Originally Published Wednesday, June 4, 1980
Multi-twisters stab Grand Island
By the Independent Staff
At least three people are dead, 134 were injured and several others were missing Wednesday morning after tornadoes devastated Grand Island Tuesday night.
An 8 p.m. to 6 a.m. curfew for the entire city has been issued by the Nebraska National Guard to prevent looting and sightseers.
The tornadoes danced through the South Locust business district and residential areas in southeast and northwest Grand Island, leaving a wide path of destruction.
The storm affected 150 square blocks in the city, according to the report of a Federal Emergency Management Agency fly over of the city. The agency reported 200 homes were destroyed and 200 sustained major damage. It stated that 60 businesses were destroyed and 15 sustained major damage.
However, Grand Island Mayor Robert Kriz said those figures were "way too low."
Officials say damage was extensive but no dollar figures were available. Keith Sinor, city attorney, said a dollar estimate will be available within a 24-hour period, possibly by Wednesday evening.
Natural gas and electricity were cut off throughout the city because of possible explosions from gas leaks. Bob Olson, city utilities director, said it may be three or four days before power is restored to the city.
Debris from the tornado will be piled up on the side of the streets and collected at a later date, according to Col. Burl Johnson of the Nebraska National Guard.
Nebraska Gov. Charles Thone declared the city a disaster area and came to Grand Island Wednesday morning to inspect the damage. Thone took an aerial tour of the city and toured the hardest hit areas on the ground.
Thone and Rep. Virginia Smith Wednesday requested that President Carter declare the city a Federal disaster area.
Smith said Wednesday afternoon she has been assured by the White House and the declaration will be made Wednesday.
More than 100 emergency personnel from as far away as Lexington assisted Grand Island police and firemen throughout the night. Troops from the Grand Island National Guard unit are at annual training exercises at Ft. Carson, Colo. Guardsmen from other cities were dispatched to Grand Island.
Guardsmen are on duty providing security for the damaged property in northwest Grand Island, which has been cordoned off.
At about 4:30 a.m. four persons suspected of looting were arrested on South Locust Street.
Emergency services are being coordinated at the Hall County Civil Defense office in City Hall and at a mobile communications command center at the Kmart store at 607 S. Locust.
The Kmart store also is reportedly being used as a temporary morgue by emergency officials.
Spokesmen for the Hall County sheriff's department and county attorney said the bodies of two people were unearthed from rubble in the South Locust area and one was killed in the northwest section of the city.
One body was discovered in the 3800 block of S. Locust and another body was uncovered from rubble at the Pagoda Lounge at 1312 S. Locust.
Names of victims had not been released at noon.
The first funnel was sighted in Grand Island at about 9 p.m. by Hall County Sheriff's Deputy Kelly Buck.
Buck was at Highways 2 and 281 north of town when he saw the funnel touch down. A second tornado touched down near Capital Avenue and Howard Street, according to representatives from the Grand Island Emergency Center.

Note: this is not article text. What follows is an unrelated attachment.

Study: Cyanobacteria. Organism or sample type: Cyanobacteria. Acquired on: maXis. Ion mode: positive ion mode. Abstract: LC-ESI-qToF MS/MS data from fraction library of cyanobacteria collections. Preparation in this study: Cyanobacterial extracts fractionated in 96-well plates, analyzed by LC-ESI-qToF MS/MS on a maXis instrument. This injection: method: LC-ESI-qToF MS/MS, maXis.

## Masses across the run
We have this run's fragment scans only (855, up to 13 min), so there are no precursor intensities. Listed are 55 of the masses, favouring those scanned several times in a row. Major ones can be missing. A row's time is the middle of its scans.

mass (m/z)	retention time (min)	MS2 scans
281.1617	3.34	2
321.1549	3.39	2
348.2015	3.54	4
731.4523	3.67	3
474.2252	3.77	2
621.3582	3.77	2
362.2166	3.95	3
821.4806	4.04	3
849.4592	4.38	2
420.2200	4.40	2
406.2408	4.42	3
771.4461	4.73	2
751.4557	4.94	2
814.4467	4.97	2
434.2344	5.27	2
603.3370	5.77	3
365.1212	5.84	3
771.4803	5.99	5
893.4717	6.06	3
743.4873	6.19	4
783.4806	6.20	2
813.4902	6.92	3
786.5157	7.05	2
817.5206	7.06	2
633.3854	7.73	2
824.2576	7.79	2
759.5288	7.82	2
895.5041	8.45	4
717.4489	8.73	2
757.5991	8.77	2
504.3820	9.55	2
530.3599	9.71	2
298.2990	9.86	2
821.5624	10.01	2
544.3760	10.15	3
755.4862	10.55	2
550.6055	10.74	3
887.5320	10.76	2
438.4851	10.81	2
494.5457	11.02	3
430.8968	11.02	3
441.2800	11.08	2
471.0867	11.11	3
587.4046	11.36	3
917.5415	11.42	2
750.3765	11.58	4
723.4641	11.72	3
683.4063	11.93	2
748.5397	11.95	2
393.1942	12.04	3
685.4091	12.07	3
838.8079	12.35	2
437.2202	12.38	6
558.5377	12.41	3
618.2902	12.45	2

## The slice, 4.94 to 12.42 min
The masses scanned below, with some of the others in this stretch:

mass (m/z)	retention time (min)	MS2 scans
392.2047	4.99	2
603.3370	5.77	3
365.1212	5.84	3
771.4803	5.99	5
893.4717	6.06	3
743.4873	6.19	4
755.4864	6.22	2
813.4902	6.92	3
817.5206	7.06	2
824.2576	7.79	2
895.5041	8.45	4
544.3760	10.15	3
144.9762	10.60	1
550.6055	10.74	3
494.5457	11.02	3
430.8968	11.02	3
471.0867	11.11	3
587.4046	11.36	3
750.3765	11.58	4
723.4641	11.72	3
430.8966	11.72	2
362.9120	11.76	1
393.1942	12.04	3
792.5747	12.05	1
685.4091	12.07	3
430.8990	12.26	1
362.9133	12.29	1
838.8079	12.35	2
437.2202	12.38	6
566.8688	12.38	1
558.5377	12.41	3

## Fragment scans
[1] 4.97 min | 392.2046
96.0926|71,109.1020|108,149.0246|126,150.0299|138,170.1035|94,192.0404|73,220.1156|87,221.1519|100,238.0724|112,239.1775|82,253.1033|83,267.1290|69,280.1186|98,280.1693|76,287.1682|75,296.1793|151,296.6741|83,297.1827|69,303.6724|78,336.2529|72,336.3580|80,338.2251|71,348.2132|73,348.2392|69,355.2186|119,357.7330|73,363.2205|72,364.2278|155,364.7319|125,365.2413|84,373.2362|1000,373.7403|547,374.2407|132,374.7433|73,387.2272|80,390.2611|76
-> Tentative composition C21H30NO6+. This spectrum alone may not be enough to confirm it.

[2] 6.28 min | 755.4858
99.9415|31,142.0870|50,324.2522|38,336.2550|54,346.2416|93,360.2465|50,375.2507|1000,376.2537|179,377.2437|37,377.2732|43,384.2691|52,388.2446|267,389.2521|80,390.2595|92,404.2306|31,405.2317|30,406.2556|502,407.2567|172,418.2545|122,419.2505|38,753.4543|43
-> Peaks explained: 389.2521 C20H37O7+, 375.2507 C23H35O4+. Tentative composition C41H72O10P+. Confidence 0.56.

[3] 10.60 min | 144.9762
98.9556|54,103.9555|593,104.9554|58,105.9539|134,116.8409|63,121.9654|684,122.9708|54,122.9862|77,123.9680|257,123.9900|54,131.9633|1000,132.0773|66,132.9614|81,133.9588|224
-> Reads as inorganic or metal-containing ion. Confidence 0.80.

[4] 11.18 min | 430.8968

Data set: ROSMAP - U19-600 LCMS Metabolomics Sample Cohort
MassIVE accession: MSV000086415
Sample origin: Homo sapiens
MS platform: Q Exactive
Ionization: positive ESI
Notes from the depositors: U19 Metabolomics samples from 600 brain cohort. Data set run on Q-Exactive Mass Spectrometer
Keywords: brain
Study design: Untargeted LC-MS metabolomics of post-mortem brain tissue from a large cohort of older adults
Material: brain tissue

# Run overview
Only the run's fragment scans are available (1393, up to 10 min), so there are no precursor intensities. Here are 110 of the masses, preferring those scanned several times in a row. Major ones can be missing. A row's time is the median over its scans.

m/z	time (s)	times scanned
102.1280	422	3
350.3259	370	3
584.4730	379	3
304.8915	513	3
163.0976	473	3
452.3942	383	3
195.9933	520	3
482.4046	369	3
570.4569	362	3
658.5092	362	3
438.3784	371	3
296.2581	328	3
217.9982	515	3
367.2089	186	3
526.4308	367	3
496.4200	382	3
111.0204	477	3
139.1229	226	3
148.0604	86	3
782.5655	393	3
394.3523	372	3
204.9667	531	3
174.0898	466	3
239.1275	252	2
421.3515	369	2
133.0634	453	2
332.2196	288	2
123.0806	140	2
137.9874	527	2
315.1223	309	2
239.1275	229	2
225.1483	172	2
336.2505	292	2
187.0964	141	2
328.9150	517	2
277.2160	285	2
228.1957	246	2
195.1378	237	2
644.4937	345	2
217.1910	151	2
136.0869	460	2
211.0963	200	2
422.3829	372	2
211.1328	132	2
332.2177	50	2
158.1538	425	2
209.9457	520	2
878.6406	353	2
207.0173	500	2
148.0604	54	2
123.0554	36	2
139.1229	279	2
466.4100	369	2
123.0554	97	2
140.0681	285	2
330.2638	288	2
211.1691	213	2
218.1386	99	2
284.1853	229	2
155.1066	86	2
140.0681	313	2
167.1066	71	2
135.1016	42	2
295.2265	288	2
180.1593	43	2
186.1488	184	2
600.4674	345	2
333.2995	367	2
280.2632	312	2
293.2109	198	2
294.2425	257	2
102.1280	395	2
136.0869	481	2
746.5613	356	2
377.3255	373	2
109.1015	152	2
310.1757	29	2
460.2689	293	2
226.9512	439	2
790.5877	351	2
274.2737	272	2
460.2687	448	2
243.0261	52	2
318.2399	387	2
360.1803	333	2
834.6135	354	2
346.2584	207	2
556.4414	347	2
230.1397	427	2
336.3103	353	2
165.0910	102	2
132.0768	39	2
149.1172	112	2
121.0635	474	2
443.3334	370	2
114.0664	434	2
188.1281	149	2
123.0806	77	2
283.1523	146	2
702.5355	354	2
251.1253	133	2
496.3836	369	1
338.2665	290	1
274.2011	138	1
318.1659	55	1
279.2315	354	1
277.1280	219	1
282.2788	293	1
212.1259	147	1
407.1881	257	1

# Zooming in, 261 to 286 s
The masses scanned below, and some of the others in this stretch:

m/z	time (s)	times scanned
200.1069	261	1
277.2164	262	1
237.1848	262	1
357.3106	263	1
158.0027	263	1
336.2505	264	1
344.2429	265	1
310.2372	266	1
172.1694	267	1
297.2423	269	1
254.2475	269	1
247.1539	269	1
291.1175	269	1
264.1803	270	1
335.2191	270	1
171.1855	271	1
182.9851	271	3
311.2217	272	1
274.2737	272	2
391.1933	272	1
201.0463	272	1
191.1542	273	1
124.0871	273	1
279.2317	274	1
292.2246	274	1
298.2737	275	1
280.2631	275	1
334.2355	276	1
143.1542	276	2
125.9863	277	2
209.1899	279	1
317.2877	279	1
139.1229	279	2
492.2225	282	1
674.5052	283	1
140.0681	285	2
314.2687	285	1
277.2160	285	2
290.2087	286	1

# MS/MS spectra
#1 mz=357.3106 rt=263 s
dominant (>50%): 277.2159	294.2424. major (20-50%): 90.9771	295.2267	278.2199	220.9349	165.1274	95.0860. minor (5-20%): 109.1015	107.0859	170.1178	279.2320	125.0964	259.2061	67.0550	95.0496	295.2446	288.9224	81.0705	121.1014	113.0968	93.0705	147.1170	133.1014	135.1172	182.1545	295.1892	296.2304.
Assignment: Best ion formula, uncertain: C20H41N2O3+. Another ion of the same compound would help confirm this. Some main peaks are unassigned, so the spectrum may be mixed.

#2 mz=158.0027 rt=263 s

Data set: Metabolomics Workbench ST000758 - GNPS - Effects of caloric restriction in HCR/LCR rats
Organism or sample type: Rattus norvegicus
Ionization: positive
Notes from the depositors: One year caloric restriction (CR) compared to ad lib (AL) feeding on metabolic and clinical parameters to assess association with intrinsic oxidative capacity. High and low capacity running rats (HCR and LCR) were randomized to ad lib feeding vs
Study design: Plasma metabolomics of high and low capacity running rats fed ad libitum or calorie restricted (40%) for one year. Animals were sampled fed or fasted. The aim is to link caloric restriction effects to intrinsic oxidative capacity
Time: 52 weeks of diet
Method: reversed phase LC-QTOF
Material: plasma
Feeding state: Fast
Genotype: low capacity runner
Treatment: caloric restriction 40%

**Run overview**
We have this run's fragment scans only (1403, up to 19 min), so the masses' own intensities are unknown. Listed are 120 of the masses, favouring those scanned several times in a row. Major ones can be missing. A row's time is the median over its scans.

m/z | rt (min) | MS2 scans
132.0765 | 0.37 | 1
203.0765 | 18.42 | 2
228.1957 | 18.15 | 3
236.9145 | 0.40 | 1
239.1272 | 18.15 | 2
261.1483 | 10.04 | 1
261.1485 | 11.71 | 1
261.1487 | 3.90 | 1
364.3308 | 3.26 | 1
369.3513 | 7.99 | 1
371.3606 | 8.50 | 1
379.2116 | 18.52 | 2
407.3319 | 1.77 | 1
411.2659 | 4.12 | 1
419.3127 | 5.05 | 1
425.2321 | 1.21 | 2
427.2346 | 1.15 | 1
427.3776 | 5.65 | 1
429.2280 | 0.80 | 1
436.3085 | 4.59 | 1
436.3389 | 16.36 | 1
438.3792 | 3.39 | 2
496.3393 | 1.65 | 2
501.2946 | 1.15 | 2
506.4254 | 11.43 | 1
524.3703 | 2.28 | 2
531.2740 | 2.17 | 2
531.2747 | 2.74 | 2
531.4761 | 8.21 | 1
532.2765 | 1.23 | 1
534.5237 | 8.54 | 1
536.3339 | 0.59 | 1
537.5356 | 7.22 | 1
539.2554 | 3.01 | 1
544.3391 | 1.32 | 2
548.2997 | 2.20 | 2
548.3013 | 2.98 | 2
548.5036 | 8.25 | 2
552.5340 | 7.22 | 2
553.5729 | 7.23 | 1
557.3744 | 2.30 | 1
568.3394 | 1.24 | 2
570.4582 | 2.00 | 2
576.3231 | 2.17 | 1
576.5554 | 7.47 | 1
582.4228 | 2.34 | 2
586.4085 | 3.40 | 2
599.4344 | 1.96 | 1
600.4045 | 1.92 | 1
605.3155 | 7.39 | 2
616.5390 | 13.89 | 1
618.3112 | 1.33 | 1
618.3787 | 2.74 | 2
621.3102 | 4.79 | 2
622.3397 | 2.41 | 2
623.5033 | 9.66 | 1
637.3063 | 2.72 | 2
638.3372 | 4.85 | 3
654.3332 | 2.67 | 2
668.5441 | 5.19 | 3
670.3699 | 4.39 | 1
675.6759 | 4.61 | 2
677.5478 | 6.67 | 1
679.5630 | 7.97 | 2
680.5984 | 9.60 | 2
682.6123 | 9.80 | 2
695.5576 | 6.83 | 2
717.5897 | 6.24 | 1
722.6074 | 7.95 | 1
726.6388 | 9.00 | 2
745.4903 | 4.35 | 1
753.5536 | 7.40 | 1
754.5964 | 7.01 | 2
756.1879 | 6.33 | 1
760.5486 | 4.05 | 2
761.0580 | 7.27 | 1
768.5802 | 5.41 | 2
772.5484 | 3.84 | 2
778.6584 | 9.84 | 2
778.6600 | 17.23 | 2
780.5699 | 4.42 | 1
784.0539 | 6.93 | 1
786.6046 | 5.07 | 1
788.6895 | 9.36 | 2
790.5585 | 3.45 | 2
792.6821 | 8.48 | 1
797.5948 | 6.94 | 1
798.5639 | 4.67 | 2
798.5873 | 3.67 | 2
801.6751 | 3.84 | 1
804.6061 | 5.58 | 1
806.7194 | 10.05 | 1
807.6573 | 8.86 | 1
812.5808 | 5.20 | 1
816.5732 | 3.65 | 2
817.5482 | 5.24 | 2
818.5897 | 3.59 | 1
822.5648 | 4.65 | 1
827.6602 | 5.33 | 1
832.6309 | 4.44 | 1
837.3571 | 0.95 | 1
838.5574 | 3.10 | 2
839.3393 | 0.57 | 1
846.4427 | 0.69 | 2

The most devastating tornado touched down near Meves Bowl and Fonner Park Road about 10:20 p.m.
The tornado demolished the brick Meves Bowl structure and destroyed homes in the area. Several people in the area were trapped in the basements overnight.
The South Locust business district was devastated when another tornado touched down at 10:25 p.m. near the Gibson's store at Bismark Road and traveled south down Locust.
The Pagoda Lounge collapsed with people inside. One person was killed. Workers removed the body from the rubble early Wednesday morning.
Near Willman's Market at 1201 S. Locust, which was gutted by the storm, the smell of gas from broken lines hung in the air all night long.
Veteran's Hospital in northwest Grand Island sustained a reported million dollars in damage during the tornado. However, most of the damage was confined to broken windows and water damage.
According to Marilyn Peterson, information coordinator, all patients were moved to lower floors before the storm hit. No one was injured.
Max Cleland, head of the Veteran's Administration, told Smith Wednesday that the VA will repair the hospital. Work will begin immediately.
Most of the damage in northwest Grand Island was limited to roof damage, although some homes were destroyed in the Capital Heights area. District 30 elementary school received some structural damage.
Houses along Capital Avenue between North Road and Highway 281 sustained the most damage.
At 5 a.m., emergency officials began combing the city to look for survivors and casualties.
The city was divided into 25 areas and search teams were assigned to each area. Structures were marked with a spray painted 'x' when it was checked. People who refused to leave unsafe structures were removed by the police.
Hall County Sheriff Chuck Fairbanks said when officials began digging out persons trapped in debris, 10 ambulances stood by. Those 10 were quickly filled as the injured were rushed to St. Francis and Lutheran hospitals.
The sheriff said he had no idea
how many injured persons were removed from homes. He said one problem was
the lack of communication during the height of the storm's fury.